Part of the magic of live theater is that it is participatory, and I don’t mean that in the Cirque-du-Soleil-way, where they drag you up on stage and throw ping pong balls at your head.
Whenever you go see a play, you enter into a nonverbal agreement with the actors and the rest of the audience that you are all going to play make-believe together and pretend that the events occurring on stage are really happening.
Typically, we use this power rather benignly to create opera houses haunted by disfigured, angel-voiced phantoms or back alleys where alley cats sing disjointed, strangely off-putting songs.
But never before has the power of collective imagination been tapped so astoundingly as with “War Horse,” now showing at the Fox Theatre through March 24.
This simple story of a boy and his horse separated by World War I is brought to life by some of the most amazing puppetry you will ever see.
These life-sized horses are articulated by an impeccably synchronized team of three puppeteers. No effort is made to disguise the human performers and the appearance of the horses seems almost crude and skeletal.
But then something incredible happens, and in no time, these horses are as real as any of the human actors on the stage.
When director Steven Spielberg saw the play, he was so moved that he immediately set out to make a movie version. The film “War Horse” was impressive in its own right, yet somehow, even with real horses, he was unable to duplicate the wonder of the stage production.
I feel obliged to mention the horses and their performers first and foremost over any of the human actors because they are the real stars of the show.
The story follows Joey, who as a foal is brought to life by Mari Babb, Catherine Gowl, and Nick Lamedica, and as a fully-grown, rideable horse by Jon Riddleberger, Patrick Osteen, and Jessica Krueger.
When Joey finally joins the war effort, he befriends a black stallion named Topthorn (Danny Yoerges, Brian Robert Burns, and Gregory Manley).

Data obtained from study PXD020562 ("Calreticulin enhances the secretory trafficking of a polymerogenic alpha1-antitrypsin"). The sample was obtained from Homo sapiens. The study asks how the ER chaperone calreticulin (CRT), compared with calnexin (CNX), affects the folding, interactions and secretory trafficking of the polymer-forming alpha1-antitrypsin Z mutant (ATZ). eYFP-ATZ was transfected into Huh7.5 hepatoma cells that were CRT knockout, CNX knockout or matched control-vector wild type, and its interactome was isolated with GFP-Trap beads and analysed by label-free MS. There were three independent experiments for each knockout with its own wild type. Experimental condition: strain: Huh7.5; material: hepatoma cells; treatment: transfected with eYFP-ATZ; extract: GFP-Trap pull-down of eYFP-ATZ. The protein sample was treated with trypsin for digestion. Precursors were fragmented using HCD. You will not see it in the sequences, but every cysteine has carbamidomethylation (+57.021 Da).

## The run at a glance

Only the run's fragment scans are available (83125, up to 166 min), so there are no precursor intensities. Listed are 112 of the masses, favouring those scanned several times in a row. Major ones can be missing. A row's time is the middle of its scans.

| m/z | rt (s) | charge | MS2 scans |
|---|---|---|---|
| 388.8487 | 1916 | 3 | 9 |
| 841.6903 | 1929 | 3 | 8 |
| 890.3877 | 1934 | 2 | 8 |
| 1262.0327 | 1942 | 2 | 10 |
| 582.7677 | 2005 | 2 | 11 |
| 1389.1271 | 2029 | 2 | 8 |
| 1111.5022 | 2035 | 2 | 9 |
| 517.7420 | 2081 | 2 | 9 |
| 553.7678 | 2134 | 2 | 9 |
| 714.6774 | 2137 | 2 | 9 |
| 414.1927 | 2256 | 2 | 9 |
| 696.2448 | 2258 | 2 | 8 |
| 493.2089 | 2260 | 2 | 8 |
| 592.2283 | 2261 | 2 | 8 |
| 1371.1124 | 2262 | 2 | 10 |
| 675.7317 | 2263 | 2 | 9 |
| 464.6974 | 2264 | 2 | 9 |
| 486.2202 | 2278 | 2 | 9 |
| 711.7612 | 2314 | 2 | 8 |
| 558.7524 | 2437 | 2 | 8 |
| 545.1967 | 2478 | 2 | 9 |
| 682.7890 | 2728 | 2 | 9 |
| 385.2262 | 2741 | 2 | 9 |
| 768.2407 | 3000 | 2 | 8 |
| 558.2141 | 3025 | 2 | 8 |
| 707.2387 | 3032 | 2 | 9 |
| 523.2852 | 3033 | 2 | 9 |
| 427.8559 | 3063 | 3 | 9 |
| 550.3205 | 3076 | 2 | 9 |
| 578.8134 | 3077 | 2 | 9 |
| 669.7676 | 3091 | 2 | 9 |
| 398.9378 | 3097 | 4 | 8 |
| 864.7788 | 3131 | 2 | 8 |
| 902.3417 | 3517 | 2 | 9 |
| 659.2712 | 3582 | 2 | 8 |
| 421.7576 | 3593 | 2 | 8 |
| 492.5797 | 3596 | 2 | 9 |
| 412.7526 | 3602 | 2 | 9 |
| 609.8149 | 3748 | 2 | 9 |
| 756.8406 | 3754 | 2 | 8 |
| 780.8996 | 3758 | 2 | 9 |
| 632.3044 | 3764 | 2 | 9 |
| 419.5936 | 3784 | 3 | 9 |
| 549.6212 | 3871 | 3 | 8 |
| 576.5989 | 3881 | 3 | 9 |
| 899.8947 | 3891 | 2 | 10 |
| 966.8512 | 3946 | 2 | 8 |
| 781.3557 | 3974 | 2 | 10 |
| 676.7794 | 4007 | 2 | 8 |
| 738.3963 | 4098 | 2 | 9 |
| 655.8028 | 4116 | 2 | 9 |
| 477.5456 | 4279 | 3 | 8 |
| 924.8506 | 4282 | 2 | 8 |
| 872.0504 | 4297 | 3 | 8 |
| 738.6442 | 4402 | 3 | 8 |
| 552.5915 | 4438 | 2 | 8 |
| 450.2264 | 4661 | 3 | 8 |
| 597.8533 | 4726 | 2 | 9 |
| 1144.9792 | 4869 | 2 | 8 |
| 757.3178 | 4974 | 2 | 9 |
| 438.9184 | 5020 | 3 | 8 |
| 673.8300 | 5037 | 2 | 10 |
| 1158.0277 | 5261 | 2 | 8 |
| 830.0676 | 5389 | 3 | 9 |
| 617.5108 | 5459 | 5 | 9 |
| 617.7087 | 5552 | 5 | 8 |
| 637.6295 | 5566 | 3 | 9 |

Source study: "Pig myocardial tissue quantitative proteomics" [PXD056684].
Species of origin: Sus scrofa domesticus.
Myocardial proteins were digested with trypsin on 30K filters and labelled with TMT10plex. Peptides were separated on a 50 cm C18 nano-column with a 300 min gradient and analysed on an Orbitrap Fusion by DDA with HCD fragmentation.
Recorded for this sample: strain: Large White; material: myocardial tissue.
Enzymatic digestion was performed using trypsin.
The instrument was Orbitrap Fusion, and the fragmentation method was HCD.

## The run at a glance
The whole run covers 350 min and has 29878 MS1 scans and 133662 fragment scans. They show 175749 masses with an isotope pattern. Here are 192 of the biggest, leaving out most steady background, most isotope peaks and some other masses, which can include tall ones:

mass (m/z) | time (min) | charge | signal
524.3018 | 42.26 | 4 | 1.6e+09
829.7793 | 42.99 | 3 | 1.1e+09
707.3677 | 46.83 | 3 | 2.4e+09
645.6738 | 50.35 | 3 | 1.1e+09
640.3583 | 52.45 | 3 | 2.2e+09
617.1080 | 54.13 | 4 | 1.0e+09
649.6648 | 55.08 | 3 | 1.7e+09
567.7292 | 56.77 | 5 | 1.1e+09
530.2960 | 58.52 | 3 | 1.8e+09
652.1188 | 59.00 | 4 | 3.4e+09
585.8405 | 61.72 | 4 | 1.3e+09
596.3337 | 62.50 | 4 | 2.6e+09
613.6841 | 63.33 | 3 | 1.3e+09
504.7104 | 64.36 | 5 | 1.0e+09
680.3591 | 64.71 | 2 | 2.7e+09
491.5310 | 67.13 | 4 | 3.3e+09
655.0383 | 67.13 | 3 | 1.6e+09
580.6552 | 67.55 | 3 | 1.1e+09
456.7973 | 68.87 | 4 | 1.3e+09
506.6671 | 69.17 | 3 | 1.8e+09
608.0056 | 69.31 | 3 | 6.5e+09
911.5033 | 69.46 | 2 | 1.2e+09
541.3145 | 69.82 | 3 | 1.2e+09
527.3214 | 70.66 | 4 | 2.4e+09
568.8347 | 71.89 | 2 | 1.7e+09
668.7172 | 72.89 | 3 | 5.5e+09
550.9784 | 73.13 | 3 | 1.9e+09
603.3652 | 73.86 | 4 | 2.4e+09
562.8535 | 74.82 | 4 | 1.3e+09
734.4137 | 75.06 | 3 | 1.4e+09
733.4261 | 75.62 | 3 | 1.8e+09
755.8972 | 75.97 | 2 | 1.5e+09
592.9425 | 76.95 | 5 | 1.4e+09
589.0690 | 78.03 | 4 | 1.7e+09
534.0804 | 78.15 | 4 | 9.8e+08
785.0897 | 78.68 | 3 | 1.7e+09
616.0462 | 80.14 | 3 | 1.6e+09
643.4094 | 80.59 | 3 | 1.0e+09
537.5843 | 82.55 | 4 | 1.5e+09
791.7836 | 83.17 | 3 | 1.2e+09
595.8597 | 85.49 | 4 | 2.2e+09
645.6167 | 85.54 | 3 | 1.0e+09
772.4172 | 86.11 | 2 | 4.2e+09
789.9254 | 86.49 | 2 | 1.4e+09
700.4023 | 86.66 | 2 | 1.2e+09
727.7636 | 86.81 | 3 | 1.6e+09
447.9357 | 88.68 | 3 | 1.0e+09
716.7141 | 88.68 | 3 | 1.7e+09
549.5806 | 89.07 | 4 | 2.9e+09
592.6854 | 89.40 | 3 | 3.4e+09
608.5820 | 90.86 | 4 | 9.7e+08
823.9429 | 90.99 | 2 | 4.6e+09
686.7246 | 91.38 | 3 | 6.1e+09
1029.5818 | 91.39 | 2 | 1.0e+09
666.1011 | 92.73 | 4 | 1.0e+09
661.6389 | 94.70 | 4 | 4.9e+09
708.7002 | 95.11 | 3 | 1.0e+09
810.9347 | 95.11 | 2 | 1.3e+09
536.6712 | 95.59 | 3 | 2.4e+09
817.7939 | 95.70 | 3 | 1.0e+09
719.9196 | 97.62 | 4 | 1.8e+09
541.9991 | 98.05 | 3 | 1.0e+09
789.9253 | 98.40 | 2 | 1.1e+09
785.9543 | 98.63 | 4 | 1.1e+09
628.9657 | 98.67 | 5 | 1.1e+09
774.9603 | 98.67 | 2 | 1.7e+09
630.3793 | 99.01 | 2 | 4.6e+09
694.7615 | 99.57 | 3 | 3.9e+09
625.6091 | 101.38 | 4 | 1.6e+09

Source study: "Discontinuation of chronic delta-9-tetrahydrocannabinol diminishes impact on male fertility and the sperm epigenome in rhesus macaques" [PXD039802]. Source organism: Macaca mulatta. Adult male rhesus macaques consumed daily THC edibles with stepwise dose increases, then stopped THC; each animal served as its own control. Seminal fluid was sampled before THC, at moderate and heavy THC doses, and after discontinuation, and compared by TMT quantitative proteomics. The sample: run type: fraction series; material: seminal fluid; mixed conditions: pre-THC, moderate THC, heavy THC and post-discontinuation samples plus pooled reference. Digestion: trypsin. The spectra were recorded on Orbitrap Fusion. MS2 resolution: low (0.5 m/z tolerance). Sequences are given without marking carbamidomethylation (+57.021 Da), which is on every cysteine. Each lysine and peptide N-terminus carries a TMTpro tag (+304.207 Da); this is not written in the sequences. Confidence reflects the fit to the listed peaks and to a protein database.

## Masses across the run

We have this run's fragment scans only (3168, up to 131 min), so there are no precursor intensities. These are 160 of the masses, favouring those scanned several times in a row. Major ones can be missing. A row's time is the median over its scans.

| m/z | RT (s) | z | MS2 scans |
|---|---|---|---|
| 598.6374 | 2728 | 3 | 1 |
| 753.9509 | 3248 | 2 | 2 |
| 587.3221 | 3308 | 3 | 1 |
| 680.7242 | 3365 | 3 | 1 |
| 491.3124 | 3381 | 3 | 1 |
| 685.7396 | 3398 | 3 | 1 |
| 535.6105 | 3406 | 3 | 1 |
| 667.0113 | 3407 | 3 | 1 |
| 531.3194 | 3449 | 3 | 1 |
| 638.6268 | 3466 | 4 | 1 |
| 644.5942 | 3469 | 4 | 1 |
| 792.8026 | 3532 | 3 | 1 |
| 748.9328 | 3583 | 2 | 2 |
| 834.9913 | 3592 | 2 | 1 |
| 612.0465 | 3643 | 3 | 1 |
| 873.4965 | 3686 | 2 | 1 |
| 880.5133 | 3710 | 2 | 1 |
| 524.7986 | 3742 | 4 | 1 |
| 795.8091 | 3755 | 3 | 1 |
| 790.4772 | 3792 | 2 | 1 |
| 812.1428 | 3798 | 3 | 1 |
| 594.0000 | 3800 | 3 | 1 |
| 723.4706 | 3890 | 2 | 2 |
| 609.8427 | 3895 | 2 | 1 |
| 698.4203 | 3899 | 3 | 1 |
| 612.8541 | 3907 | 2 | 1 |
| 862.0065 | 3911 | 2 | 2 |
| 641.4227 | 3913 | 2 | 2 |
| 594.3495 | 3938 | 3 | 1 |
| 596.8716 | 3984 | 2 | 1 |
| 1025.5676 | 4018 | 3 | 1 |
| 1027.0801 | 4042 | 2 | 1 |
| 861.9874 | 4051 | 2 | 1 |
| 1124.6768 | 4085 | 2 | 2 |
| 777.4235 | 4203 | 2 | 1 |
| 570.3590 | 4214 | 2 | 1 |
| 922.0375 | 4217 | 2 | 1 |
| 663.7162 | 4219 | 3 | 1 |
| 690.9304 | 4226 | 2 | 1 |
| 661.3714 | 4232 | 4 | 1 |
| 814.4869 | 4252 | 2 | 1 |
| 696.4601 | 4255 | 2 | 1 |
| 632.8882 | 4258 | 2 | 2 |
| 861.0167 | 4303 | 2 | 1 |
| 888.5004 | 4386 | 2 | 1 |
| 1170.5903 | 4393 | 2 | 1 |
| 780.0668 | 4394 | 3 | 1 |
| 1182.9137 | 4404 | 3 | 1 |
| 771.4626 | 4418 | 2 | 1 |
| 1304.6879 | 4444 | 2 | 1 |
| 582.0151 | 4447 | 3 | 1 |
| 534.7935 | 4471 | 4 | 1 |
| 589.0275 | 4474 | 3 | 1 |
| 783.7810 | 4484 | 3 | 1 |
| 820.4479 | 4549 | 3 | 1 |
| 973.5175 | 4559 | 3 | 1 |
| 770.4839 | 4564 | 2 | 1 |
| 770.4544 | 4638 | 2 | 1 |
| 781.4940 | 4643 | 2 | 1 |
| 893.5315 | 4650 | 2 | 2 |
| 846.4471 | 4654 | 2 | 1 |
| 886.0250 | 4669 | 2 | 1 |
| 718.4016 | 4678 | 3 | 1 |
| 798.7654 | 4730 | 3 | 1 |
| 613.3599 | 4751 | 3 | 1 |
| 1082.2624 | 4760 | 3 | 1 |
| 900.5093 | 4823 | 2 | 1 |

Joey’s owner is young Irish farm boy Albert Narracott (Alex Morf), who raises the horse after he was purchased in a fit of pride by Albert’s alcoholic father Ted (Mat Hostetler).
When war breaks out, Ted sells Joey to the army, which devastates Albert. Joey then finds himself in a war at the beginning of a mechanized age, when horses quickly go from being assets to burdens.
Joey winds up on both sides of enemy lines and touches many lives, including German captain and deserter Friedrich Muller. Albert is eventually old enough to enlist and we follow him through the trenches as he holds out hope that he might once again be reunited with Joey.
The production is punctuated by haunting Irish folk music admirably performed vocally by John Milosich with an accordion assist from Nathan Koci.
This show is simply remarkable and is a must-see event for people who aren’t usually fans of the theater. The stagecraft on display here is really unmatched by anything I have ever seen before and the story packs a hefty emotional punch as well.
It’s not every day you are able to take part in something this magical and actually get to witness a wire cage shaped like a horse spring to life and then make you cheer.
“War Horse” is now playing at the Fox Theatre through March 24. For tickets call (314)-534-1111 or go to metrotix.com.